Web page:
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  1. #1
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    Default Why is Hunter judging not transparent like Dressage judging?

    Just what the thread title says.

    Why is Hunter judging not transparent like Dressage judging?

    What problems would you foresee if Hunter judges cards were to be posted? What advantages?

    Would it help or hurt to have Hunter judging be more transparent (such as posting cards)?

    Other than posting judges cards what other ways could the judging of Hunters become more transparent?

    Just curious to what everyone thinks.



  2. #2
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    Generous answer-Because there's more than one horse in the ring at a time-harder to make notes or because the criteria are less defined and more subjective. Less generous answer-because no one wants to write down "because horse x is supposed to win because it's ridden by trainer Y or trainer Y's student" or because it's usually better than the other horses in the ring.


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  3. #3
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    Quote Originally Posted by NCRider View Post
    Generous answer-Because there's more than one horse in the ring at a time-harder to make notes or because the criteria are less defined and more subjective. Less generous answer-because no one wants to write down "because horse x is supposed to win because it's ridden by trainer Y or trainer Y's student" or because it's usually better than the other horses in the ring.
    Hunters go one at time unless it is the hack. Dressage judges have scribes that write down watch the judges say and the score. I seem to remember in the 70's that judges posted their score cards for the hunters.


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  4. #4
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    Ronnie Mutch used to post his cards, it was so helpful. But somewhere along the way, someone got their feelings hurt by something a judge wrote down, that was supposedly a misunderstanding, so now they "highly recommend" that you do not post your cards.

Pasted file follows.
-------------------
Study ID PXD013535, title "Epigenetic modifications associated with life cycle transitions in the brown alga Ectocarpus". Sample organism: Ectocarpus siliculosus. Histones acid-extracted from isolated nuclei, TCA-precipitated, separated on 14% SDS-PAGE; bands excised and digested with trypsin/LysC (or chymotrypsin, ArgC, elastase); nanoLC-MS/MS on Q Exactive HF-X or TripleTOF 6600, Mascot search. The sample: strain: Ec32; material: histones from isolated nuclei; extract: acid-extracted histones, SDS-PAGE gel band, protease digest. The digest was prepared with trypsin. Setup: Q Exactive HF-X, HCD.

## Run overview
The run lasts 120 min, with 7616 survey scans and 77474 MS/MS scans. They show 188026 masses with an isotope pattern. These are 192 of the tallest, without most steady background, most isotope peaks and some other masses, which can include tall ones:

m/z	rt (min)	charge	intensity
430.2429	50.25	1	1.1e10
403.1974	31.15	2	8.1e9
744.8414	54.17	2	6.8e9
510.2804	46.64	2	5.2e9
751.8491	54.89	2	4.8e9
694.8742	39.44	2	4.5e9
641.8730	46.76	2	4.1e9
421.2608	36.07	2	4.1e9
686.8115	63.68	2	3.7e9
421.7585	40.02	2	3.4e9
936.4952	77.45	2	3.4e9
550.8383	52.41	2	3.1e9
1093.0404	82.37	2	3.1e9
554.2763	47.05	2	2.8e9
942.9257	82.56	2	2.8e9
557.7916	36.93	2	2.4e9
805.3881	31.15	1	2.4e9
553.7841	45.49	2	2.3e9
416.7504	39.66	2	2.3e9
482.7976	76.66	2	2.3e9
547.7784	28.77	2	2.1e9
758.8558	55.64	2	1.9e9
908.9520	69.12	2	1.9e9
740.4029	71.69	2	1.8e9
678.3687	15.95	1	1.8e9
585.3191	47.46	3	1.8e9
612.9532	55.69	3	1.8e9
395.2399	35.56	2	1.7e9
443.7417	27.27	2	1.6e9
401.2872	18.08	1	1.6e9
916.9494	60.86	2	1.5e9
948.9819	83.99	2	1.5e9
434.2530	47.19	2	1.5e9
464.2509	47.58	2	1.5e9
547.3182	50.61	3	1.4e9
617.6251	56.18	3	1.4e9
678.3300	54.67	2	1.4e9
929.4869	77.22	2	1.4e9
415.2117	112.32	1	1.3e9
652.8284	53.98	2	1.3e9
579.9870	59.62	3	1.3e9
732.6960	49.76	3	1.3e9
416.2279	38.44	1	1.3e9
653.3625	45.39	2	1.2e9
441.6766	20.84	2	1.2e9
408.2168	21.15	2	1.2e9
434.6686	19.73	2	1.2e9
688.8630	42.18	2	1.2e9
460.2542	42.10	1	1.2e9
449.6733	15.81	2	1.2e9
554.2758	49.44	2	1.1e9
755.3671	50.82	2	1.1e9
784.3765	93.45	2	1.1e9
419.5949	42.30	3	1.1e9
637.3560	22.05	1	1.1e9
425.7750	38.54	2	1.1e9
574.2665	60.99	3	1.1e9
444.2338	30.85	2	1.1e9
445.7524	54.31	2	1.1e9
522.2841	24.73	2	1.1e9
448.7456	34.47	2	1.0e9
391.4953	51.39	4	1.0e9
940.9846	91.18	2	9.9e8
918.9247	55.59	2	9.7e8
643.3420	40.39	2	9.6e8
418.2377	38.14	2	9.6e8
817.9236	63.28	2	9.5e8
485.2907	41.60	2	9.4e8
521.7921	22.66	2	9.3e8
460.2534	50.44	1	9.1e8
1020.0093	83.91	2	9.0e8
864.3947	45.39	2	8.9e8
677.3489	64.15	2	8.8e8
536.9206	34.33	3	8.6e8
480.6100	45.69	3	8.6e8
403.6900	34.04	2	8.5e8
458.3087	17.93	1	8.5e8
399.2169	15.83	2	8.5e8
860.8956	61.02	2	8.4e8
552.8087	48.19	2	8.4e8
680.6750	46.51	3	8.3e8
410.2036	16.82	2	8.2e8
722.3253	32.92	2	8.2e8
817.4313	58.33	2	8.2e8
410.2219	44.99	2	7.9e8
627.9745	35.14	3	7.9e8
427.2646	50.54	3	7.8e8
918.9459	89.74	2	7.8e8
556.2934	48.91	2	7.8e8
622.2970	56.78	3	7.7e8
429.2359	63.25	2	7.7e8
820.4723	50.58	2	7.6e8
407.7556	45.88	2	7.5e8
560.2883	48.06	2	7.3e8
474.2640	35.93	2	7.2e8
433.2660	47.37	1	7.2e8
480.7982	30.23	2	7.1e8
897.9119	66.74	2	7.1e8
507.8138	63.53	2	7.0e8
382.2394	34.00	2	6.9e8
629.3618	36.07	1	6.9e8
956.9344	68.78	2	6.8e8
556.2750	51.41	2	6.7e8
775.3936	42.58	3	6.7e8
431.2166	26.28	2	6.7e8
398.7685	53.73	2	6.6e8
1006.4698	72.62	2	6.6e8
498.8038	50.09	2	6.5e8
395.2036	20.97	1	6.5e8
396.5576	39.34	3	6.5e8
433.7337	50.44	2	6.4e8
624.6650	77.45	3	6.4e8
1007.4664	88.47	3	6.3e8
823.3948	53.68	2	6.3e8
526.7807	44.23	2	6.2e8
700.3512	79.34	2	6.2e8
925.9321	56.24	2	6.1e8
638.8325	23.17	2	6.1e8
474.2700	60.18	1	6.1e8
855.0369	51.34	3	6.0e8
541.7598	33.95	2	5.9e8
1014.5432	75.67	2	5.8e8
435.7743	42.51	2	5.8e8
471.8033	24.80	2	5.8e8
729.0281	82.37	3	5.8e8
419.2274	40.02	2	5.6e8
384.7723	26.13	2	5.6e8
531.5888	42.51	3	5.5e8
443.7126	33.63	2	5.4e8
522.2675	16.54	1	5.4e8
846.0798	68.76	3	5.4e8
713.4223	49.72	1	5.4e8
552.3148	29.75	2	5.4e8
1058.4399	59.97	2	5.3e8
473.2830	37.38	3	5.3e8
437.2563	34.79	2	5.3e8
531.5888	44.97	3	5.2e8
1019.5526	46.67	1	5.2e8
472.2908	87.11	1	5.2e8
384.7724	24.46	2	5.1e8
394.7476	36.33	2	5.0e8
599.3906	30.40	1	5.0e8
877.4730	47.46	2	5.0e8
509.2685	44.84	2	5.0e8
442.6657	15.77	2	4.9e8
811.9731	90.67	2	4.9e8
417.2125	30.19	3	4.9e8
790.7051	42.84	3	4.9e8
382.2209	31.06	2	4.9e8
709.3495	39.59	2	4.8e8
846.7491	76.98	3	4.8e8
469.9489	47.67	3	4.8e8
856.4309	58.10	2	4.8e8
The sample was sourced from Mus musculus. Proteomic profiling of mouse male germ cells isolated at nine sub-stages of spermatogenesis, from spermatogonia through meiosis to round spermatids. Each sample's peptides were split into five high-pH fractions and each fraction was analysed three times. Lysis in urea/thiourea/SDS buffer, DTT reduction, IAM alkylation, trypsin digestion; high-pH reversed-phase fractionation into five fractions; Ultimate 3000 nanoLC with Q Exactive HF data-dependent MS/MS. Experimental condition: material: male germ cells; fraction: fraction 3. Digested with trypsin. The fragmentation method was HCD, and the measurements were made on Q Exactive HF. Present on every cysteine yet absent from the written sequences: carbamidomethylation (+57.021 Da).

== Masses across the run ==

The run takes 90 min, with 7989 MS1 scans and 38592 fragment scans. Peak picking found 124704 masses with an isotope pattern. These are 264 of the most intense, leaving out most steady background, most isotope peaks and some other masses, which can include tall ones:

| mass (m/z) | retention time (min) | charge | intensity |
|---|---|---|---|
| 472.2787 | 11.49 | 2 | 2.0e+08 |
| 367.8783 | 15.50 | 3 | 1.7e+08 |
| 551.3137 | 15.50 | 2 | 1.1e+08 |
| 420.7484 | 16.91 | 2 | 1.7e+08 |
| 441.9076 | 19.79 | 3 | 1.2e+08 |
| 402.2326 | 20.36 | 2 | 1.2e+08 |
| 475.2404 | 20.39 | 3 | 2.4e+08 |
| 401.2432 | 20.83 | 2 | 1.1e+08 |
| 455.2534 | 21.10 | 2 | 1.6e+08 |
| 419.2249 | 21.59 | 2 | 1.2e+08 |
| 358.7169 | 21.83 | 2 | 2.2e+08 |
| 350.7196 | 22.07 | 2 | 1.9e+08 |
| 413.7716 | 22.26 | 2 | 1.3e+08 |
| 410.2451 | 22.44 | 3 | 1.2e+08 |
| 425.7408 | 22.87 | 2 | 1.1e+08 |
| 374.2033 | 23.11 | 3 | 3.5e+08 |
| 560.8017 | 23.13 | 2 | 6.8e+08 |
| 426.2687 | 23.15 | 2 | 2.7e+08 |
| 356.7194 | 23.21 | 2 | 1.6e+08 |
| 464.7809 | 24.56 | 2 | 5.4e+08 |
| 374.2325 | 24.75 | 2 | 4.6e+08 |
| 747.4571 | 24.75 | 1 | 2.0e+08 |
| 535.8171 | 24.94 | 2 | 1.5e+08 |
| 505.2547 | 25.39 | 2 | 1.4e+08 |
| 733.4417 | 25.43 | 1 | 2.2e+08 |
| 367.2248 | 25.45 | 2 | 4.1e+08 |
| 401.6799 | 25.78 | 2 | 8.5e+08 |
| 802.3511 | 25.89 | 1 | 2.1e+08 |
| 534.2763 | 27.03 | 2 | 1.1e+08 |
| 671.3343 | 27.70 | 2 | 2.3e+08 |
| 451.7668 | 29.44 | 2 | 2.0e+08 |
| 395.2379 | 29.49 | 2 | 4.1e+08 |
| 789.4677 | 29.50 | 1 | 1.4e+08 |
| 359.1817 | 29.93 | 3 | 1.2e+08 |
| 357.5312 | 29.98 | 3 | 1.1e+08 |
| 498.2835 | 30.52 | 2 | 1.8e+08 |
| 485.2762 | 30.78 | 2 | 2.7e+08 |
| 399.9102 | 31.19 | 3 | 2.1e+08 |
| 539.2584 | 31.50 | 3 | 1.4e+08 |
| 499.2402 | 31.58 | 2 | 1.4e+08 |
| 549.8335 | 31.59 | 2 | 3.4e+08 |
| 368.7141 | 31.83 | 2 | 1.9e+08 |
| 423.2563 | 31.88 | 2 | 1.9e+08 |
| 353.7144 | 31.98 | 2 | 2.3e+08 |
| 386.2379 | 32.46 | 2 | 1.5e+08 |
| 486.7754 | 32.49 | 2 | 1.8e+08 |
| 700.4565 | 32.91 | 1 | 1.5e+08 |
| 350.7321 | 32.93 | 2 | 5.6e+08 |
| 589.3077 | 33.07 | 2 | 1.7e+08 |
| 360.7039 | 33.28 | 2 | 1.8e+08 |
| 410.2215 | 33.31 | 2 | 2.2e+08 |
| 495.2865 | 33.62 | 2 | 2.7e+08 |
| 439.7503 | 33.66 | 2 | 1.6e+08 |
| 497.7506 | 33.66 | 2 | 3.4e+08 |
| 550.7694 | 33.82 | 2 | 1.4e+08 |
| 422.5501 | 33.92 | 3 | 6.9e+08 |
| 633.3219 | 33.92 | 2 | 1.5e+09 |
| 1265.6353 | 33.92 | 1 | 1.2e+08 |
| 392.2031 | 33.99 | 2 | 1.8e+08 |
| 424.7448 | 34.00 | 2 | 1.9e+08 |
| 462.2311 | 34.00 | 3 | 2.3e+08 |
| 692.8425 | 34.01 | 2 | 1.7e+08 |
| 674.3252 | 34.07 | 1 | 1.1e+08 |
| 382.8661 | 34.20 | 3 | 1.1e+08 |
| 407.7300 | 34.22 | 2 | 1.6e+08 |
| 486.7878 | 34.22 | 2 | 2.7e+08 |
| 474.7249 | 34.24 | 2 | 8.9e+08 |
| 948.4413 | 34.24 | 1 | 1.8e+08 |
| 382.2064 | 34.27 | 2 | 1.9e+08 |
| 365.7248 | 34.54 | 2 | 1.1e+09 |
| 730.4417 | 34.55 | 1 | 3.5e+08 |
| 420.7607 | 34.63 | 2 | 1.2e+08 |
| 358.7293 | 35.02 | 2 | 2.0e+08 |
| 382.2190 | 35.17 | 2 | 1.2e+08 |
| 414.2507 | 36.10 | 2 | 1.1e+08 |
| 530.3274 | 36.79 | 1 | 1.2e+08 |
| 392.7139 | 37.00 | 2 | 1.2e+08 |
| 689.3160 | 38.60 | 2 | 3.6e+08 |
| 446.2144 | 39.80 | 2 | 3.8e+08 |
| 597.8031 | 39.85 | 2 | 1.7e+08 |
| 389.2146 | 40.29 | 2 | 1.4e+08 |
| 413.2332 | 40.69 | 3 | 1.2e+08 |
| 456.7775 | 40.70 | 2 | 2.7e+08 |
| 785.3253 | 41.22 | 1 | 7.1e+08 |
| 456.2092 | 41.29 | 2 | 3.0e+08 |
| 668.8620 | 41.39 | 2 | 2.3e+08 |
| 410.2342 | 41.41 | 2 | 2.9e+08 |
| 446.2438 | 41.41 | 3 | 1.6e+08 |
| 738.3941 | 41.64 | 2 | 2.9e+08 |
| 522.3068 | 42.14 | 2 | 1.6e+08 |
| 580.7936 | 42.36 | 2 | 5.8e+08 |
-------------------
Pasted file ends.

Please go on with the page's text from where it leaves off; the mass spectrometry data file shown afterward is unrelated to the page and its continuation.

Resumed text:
That said, I am always willing to discuss what I have on my card after the show if an exhibitor asks. And you do have to go through the steward to do that.
    "You can't really debate with someone who has a prescient invisible friend"
    carolprudm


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  5. #5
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    Because it is subjective. Also agree with what NCRider said about it being a little biased - I started hunters but not have participated in many years and my knowledge could very well be outdated, but I bitterly and clearly remember that it was judged entirely on who had the better attire, who had the fancy saddle and fancy pony, and who was the most "pretty" overall to look at. DR is very different - it is systematically penalized by your faults/errors/errant riding, not necessarily by if you're a BNT or if you've got a "pretty" horse.
    AETERNUM VALE, INVICTUS - 7/10/2012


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  6. #6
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    Quote Originally Posted by beowulf View Post
    Because it is subjective. Also agree with what NCRider said about it being a little biased - I started hunters but not have participated in many years and my knowledge could very well be outdated, but I bitterly and clearly remember that it was judged entirely on who had the better attire, who had the fancy saddle and fancy pony, and who was the most "pretty" overall to look at. DR is very different - it is systematically penalized by your faults/errors/errant riding, not necessarily by if you're a BNT or if you've got a "pretty" horse.

    The bolded part is probably the reason they won. The fanciest moving/looking/jumping horse SHOULD win. That's what hunters are.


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  7. #7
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    Because dressage is judged movement by movement, so the individual scores get combined. If you have all 8's and one 2, you're still getting in the high 70's. Hunters is an overall picture. You might have an 80 right up to the last fence, then drop to a 40. So it wouldn't do much good to score the round until it's finished, other than jotting notes (that probably no one understands but the judge)

    Not to mention the HUGE amount of time and money that would be involved to get scribes, make official 'cards', and fill them out.
    .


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  8. #8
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    Well for one thing, dressage is judged on each movement or element of the test independently and then given a few collective, overall marks. Hunters are judged on the round as one cohesive unit.

    In a dressage test if you blow a change, but have a perfect test otherwise, you might still win or be at the top. If you have a perfect trip in hunters, but blow a change you're going to automatically drop to the bottom. It's a pretty different grading system.

    ETA: Big Grey Hunter posted the same idea at the same time